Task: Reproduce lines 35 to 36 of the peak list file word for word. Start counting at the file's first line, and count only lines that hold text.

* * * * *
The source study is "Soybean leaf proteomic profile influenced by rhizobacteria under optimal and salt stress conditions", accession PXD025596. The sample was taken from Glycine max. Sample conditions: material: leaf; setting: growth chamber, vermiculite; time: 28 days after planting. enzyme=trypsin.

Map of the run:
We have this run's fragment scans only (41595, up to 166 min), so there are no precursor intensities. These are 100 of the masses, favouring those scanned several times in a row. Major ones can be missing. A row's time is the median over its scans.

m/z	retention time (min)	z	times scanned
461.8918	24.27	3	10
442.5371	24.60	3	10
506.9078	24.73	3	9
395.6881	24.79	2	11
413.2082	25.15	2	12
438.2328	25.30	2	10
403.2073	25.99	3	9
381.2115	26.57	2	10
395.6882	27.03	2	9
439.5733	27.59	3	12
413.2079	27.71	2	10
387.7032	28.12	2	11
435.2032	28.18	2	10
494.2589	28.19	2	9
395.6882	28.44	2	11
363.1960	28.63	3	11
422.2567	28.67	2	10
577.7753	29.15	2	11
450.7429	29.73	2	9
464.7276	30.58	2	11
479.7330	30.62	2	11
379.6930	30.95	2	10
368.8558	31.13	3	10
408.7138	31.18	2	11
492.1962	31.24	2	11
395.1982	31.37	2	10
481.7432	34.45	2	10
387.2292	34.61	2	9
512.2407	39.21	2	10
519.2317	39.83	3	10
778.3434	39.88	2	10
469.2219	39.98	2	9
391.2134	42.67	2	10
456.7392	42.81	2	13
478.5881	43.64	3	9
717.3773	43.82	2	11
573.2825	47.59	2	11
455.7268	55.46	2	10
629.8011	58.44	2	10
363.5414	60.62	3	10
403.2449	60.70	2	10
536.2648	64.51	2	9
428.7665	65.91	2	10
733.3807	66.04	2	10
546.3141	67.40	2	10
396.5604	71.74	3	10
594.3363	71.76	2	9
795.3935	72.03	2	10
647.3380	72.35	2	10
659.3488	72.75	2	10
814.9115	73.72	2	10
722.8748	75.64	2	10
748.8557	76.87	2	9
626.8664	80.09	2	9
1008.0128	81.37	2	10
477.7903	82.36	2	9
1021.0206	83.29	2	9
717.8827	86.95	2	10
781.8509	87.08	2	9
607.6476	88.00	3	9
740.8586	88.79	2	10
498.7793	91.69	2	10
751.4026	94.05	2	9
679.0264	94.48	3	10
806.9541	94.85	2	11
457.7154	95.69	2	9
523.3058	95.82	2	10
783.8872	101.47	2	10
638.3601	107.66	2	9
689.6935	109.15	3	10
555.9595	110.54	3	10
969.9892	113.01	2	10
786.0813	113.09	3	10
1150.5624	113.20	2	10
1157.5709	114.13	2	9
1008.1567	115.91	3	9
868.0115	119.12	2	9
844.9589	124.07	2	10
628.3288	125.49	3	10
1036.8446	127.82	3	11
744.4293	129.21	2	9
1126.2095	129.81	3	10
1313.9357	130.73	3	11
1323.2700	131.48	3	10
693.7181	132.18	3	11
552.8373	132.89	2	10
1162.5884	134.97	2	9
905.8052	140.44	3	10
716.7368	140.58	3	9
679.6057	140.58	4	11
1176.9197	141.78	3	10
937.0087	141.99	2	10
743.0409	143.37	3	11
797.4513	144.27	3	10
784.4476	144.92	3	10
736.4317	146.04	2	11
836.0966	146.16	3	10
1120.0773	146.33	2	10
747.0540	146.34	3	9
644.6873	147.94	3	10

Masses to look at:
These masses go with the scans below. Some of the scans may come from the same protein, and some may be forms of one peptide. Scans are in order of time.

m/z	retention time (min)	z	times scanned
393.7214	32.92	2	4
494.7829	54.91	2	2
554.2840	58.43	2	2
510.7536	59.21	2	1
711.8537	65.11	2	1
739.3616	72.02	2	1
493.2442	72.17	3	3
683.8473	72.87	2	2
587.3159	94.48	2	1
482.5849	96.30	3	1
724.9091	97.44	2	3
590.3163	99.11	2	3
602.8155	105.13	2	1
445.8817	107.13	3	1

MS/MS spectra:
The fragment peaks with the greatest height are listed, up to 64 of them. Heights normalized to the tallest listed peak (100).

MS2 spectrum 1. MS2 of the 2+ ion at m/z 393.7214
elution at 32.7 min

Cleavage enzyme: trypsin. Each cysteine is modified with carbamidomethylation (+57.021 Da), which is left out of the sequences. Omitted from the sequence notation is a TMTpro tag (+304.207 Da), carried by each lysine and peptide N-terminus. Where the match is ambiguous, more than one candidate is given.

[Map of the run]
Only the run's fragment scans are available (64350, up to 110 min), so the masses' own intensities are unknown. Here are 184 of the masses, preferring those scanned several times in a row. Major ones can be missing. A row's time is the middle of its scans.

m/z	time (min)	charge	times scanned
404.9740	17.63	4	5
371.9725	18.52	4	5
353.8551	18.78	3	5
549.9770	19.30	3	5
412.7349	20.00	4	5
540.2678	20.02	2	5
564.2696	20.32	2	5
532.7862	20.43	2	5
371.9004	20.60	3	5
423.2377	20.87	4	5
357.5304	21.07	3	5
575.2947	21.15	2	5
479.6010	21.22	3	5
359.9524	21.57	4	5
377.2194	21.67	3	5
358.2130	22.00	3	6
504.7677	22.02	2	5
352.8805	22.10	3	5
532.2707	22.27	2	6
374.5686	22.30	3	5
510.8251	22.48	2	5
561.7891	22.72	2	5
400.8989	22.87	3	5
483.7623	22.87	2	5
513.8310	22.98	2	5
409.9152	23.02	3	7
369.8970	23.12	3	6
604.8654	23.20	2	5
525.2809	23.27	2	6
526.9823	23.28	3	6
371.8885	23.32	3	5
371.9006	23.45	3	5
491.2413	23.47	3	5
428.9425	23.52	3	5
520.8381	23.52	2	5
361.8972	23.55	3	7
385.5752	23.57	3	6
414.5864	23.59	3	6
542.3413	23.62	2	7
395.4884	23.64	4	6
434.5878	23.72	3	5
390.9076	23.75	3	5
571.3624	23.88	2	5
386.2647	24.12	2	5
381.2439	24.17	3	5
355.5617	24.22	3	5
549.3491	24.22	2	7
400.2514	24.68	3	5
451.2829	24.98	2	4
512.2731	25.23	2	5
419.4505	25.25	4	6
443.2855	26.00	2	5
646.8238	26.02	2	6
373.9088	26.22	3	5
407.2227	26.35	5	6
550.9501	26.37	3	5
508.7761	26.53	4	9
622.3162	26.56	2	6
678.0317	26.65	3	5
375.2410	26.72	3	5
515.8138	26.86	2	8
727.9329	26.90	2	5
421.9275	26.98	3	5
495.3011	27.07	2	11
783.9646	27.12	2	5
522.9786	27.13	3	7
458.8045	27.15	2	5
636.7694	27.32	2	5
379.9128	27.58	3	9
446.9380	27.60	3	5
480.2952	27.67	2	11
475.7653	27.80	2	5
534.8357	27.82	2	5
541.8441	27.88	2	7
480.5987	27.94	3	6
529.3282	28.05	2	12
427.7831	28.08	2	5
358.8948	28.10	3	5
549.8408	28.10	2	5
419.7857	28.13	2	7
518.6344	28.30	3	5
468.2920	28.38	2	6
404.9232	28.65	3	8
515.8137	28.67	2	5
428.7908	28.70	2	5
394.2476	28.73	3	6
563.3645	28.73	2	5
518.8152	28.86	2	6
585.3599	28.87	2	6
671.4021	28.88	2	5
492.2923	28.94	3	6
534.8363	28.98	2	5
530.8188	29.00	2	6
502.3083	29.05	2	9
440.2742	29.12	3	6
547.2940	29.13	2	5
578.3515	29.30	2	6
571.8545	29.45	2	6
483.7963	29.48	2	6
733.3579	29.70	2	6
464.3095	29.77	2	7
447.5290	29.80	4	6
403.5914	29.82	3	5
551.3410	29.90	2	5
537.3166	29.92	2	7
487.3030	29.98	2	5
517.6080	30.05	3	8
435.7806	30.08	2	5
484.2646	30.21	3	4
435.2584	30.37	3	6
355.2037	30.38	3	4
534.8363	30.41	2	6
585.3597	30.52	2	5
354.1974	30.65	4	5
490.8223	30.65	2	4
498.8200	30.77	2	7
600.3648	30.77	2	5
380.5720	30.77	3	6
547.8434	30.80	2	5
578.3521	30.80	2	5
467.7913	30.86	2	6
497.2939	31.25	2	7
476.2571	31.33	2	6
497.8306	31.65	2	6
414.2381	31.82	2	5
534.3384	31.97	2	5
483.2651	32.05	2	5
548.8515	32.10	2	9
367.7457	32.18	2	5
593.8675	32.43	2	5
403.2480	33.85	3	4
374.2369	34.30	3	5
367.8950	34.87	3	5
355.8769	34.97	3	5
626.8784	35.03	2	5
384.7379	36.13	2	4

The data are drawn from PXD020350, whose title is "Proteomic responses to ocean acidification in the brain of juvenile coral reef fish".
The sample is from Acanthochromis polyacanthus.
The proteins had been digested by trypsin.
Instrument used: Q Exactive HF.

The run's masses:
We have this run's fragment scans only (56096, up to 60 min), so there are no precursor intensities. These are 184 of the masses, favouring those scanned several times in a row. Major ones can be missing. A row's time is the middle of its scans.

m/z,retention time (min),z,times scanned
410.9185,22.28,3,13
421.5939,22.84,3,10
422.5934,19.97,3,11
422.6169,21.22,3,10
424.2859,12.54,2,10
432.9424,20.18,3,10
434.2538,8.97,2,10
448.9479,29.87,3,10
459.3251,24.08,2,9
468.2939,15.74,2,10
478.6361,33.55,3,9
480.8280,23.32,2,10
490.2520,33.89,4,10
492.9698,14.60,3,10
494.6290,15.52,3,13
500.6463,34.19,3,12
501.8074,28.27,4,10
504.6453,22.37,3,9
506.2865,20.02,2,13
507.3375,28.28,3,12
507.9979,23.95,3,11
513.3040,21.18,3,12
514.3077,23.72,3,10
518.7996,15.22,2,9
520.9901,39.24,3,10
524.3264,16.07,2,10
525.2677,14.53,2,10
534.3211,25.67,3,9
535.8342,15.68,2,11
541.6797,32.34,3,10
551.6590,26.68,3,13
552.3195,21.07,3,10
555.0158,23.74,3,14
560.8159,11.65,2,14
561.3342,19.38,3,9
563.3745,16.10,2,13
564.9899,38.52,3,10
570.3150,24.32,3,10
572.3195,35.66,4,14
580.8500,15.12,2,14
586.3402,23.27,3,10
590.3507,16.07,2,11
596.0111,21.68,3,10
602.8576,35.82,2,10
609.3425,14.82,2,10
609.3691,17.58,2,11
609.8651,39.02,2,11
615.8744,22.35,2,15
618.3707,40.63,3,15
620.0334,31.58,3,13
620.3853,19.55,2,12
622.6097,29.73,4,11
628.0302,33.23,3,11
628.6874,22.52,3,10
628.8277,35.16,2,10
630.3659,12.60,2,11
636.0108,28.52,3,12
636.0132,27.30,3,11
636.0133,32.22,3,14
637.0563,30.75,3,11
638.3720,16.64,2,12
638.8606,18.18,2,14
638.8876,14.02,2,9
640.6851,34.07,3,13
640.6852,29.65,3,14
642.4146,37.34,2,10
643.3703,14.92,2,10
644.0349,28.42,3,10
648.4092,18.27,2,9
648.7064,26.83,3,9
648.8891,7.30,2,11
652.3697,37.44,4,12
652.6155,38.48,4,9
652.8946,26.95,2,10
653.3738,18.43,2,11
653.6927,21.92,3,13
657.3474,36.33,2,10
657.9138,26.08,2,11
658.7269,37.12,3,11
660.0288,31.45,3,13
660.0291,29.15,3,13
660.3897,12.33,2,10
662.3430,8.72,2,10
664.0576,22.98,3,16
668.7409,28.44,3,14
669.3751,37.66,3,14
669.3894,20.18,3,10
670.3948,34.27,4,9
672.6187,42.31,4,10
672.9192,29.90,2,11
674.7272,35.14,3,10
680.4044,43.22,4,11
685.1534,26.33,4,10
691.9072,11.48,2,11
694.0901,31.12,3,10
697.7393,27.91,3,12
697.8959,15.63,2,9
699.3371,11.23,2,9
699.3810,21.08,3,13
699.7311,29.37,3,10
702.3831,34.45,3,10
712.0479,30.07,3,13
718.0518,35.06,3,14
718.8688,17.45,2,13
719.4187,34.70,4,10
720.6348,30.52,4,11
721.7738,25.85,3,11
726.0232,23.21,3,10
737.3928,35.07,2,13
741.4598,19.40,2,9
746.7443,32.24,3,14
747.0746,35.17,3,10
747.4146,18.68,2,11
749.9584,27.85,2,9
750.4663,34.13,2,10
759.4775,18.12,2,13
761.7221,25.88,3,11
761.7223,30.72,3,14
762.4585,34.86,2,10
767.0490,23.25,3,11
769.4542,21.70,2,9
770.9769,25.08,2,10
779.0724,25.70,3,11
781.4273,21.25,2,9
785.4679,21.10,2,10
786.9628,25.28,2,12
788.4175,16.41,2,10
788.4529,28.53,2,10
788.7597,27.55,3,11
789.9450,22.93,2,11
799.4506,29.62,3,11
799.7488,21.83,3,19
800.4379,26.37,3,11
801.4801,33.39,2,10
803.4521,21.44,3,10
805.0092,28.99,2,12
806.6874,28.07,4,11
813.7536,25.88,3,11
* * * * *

778.3434	39.88	2	10
469.2219	39.98	2	9